Thursday, April 25, 2013

Register This

When snowboarding entered the Winter Olympic roster in 1998 at Nagano, the thrill of victory and the agony of defeat video on "Wide World of Sports" seemed destined to receive new footage to replace the famous ski jumper gone wild.

I remember watching Japan's snowboarding broadcasts -- crazy feats, crashes and all -- but admit none of the athlete names stuck with me (I was too busy chatting online with two of Iceland's female ski team members via the IBM Olympic Village athlete email system).

The same is true for 2002 and 2006 -- no snowboarder names come to mind now (though Phoebe Mills' transition from gymnastics to snowboarding, and Shaun White's name, "stuck" with regards to the snow sport after 2010).

And it was interesting to learn about the earliest days of snowboarding when the guy who started it all sadly died last year.

With snowboarding curiosity on the brain, yesterday I seized the opportunity to speak with Chris Klug, the three-time Olympian who, I learned, was the first Team USA snowboarder announced for Nagano in '98. Klug went on to win bronze on Valentine's Day in 2002 at the Salt Lake Games (though I attended women's snowboarding on the first Sunday of the Games, travels took me to downtown Salt Lake most of the day that Feb. 14, missing Klug's medal-winning competition -- come to think of it, I spent that evening at Iceland's special pavilion in the Olympic city, but not a single female ski team member showed up).

Back to the call with Chris ...

"Winning bronze [in front of] 25,000 fans, 100 close friends and family," ranks among Klug's favorite Olympic memories.

By phone, Klug also said being the first to qualify in 1998, and walking in to the Nagano Olympic opening ceremony with his coach in awe, exclaiming, "Can you believe how far our sport has come?!" also topped the list of five-ringed recollections.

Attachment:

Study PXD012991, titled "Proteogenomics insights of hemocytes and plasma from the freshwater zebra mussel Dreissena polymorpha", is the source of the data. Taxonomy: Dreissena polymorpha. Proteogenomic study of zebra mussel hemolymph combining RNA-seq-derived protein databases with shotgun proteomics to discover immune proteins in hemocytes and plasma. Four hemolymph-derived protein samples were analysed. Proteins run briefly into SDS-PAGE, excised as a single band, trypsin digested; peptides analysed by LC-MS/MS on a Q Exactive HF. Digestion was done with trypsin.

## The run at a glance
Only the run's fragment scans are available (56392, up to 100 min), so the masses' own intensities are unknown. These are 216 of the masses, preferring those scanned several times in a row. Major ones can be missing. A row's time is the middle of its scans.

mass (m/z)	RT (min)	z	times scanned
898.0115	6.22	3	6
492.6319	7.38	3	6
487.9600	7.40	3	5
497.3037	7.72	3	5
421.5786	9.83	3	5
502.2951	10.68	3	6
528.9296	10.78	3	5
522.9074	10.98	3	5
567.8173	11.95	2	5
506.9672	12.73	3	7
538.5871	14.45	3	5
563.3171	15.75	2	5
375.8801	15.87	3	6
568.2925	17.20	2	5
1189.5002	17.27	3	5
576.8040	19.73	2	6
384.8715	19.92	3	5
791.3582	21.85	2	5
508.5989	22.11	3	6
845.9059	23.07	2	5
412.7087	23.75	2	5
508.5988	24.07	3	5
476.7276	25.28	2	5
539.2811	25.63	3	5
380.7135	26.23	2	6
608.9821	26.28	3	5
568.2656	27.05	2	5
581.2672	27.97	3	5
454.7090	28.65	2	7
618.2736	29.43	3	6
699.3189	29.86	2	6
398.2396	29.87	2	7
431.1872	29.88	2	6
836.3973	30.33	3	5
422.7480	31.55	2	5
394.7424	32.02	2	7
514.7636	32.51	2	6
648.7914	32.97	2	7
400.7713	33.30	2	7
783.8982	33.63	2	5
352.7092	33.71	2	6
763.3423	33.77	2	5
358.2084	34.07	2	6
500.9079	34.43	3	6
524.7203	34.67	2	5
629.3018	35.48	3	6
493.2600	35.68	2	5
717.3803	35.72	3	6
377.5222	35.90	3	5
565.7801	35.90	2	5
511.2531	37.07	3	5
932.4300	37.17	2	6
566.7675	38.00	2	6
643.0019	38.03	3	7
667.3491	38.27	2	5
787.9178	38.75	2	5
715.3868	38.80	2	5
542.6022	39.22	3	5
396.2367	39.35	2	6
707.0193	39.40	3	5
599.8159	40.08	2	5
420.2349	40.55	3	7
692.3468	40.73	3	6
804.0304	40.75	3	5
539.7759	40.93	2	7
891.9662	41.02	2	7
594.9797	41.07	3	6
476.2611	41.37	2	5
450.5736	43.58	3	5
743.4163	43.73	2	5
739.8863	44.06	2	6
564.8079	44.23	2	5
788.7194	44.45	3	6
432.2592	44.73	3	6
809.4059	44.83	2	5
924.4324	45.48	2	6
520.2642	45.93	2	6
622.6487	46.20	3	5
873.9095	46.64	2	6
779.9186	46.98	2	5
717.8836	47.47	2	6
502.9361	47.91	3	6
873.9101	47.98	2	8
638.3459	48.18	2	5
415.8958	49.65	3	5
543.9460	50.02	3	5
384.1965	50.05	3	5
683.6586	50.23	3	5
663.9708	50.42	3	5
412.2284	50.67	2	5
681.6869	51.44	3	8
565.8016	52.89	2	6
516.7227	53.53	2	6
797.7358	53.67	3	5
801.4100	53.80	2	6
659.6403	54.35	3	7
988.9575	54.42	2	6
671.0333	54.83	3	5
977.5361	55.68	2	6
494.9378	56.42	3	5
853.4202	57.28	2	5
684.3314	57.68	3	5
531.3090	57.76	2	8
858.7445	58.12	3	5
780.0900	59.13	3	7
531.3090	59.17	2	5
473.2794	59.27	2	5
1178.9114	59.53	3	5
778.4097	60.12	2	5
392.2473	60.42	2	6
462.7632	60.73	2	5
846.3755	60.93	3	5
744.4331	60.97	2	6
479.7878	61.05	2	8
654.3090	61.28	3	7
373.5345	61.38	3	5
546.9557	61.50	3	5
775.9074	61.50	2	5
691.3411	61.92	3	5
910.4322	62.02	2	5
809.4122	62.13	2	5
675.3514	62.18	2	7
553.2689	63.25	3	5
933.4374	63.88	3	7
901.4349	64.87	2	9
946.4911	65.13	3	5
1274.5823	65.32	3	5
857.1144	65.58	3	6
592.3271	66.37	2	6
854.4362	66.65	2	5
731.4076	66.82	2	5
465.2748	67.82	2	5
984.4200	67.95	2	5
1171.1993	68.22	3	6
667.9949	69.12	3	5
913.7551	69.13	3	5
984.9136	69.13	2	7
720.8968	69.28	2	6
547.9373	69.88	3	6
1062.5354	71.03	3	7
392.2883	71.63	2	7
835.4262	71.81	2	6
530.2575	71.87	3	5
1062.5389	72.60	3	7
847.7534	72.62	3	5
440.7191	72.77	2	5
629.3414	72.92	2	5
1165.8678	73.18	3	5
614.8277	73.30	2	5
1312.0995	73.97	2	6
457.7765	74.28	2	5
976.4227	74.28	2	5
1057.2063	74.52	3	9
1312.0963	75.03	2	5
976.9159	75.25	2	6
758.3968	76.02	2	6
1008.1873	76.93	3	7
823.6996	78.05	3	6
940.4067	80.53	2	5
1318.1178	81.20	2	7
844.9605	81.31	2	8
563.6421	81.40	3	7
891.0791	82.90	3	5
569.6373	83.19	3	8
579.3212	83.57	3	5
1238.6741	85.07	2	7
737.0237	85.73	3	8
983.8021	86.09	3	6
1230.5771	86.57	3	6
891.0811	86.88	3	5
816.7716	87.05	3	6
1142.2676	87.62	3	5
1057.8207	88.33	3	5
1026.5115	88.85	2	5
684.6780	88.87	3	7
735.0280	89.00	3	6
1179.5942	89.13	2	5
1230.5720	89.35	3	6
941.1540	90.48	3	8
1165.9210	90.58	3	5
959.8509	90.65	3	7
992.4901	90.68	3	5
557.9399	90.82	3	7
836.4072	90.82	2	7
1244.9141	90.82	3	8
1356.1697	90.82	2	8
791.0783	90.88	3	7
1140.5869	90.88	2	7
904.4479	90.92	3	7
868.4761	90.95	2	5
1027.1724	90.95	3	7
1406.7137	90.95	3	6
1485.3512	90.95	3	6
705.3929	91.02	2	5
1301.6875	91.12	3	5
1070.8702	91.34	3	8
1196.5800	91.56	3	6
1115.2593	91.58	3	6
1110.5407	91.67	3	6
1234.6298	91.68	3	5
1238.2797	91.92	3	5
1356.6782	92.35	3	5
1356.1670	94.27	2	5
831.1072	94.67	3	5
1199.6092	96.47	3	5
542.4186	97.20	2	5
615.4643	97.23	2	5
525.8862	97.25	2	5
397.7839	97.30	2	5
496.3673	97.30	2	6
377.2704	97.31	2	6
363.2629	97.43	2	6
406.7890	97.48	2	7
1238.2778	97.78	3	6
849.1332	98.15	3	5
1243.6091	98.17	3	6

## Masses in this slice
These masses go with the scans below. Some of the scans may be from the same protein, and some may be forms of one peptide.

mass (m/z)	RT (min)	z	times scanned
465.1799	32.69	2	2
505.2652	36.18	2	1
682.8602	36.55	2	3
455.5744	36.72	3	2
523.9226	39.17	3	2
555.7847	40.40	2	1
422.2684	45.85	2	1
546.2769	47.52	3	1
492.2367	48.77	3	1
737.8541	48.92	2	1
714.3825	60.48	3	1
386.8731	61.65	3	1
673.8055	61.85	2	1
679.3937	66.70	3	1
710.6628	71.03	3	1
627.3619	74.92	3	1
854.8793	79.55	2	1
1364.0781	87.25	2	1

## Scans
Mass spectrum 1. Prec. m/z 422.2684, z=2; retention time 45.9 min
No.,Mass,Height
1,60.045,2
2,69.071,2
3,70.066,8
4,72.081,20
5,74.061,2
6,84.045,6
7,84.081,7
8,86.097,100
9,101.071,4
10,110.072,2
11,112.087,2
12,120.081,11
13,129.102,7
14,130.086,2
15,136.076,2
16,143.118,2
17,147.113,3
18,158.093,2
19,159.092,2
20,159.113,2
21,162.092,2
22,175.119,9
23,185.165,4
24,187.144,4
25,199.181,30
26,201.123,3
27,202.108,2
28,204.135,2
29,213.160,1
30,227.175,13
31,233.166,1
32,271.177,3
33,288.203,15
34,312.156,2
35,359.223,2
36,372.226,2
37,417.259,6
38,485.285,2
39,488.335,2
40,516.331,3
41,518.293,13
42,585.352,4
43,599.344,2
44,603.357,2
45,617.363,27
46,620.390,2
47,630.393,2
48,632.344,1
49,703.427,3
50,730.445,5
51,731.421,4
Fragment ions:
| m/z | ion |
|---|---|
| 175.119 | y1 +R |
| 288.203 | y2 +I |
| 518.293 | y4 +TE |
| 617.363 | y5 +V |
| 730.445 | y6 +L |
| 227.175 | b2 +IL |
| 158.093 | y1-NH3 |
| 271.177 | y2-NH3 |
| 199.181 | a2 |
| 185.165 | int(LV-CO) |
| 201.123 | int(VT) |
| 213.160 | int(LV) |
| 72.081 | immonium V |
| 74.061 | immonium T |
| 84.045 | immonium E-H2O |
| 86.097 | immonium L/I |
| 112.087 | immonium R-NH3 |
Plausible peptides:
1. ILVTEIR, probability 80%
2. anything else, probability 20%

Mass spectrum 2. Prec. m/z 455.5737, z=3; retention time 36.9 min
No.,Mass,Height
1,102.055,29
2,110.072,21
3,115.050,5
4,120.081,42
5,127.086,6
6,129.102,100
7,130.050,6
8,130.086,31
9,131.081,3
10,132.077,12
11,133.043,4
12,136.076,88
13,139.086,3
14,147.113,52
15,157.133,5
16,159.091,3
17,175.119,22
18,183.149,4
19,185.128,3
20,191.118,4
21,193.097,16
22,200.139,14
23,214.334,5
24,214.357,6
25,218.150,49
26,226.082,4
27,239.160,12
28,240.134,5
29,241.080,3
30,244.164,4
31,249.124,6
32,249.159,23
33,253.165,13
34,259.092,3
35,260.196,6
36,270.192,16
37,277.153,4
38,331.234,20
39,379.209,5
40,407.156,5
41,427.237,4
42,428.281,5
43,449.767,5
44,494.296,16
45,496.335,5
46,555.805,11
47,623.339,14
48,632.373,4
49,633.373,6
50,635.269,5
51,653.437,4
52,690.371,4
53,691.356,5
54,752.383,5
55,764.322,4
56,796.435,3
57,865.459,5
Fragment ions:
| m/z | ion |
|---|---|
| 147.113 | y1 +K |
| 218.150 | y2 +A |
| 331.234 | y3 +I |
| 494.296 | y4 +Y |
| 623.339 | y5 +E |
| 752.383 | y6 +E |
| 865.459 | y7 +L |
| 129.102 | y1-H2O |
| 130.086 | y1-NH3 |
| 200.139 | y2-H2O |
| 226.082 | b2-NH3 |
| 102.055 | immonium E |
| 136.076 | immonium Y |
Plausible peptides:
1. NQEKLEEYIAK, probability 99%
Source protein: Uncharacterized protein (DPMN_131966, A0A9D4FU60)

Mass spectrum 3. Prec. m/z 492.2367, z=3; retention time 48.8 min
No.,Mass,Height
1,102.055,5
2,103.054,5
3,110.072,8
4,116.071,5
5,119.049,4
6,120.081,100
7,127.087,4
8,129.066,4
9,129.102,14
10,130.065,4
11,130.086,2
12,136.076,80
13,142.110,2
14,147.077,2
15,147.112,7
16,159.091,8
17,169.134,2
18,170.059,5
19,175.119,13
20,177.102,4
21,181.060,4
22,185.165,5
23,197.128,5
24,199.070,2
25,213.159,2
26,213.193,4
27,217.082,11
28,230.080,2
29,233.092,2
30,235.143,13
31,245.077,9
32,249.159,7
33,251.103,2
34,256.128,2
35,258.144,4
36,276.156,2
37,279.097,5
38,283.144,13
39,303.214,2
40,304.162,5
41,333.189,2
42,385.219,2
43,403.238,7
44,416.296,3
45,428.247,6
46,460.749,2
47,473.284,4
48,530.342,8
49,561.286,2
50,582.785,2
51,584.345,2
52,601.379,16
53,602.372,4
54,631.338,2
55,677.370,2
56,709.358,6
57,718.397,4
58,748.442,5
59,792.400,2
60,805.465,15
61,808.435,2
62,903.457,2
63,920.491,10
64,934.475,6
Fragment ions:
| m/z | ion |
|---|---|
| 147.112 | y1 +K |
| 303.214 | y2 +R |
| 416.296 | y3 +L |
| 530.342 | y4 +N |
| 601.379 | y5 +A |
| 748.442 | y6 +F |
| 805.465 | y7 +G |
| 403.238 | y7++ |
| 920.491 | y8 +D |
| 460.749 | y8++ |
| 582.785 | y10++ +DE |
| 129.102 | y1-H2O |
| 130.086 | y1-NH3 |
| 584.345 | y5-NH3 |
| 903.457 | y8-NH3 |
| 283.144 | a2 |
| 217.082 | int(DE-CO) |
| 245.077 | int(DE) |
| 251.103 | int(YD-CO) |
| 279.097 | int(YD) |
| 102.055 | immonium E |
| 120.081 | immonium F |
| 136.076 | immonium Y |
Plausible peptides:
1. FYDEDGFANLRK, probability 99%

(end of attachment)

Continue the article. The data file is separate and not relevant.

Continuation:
Arriving as the team's elder statesman, at age 37, in Vancouver also came to mind, said Klug. He said in 2006 he did some broadcasting work during the Torino Games.

But all Olympic glory and memories pale in comparison to what Klug expressed as the biggest moment in his sports career and life: Learning he needed a new liver, and then receiving it through organ donation after a tense waiting game that spanned most of the 1990s.

"I remember getting the call," said Klug.

That call came in 2000, nine years after the diagnosed need for a liver. Klug added that although he was healthier post-transplant, it was a "scary process."

So, in this post, I buried the lede until now: Chris Klug is the only Olympian, summer Games or winter, to compete as an organ transplant recipient.

According to his website, and paraphrasing from our conversation, "The hardest part of the process was the waiting game leading up to my transplant," according to Klug.

Now a real estate agent, part-time snowboard coach and hands-on contributor to the charity he founded, Klug spends a lot of time and energy expressing gratitude for the second chance at life provided by an organ donor.

Klug wants people to know the facts about organ donation, and on the call the G. David Fleming, president and CEO of Donate Life America, shared many important stats everyone should read.

"We want people to realize organ transplants only happen as a result of a family decision to donate," said Fleming.

Taking the steps to register for donation is key.

Organ donation is a topic my mom and I discussed in 1989 in the final days before earning my first driver's license in Oklahoma (at the time and likely now still, parental consent was a requirement). By the time my adult Georgia license paperwork got completed, checking the organ donor box was quick and easy, the right decision for this blogger.

But it was not until recent months that the power of organ donation hit closest to home, as my good friends the Taylor family welcomed their first son into the world. The family learned their baby boy needed a new liver only days after his birth, and young Aaron eventually received the miracle of two liver transplants thanks to the kindness of strangers (read their story of bravery and perserverance via CaringBridge with some Kleenex). I know the Taylors share infinite gratitude similar to the thanks expressed by Klug.

April is national Donate Life month, and I hope this post will inspire many to take a few minutes to learn more and discuss organ donation with those they love most, then if it's right for them, make time to register.

Sharing Klug's inspirational tag line: "Enjoy the ride -- don't take a single turn for granted."

Photo by Dennis Schroeder via ChrisKlug.com

1 comment:

Jim Taylor said...

Great post Nick. Knowing first hand the importance of second chances, I hope everyone can learn from Chris' example to never take anything for granted and make the most of life. Most importantly, have that conversation today about your wishes regarding organ donation. The life you may save one day might not be that of an Olympian, but I assure you they are the world to someone.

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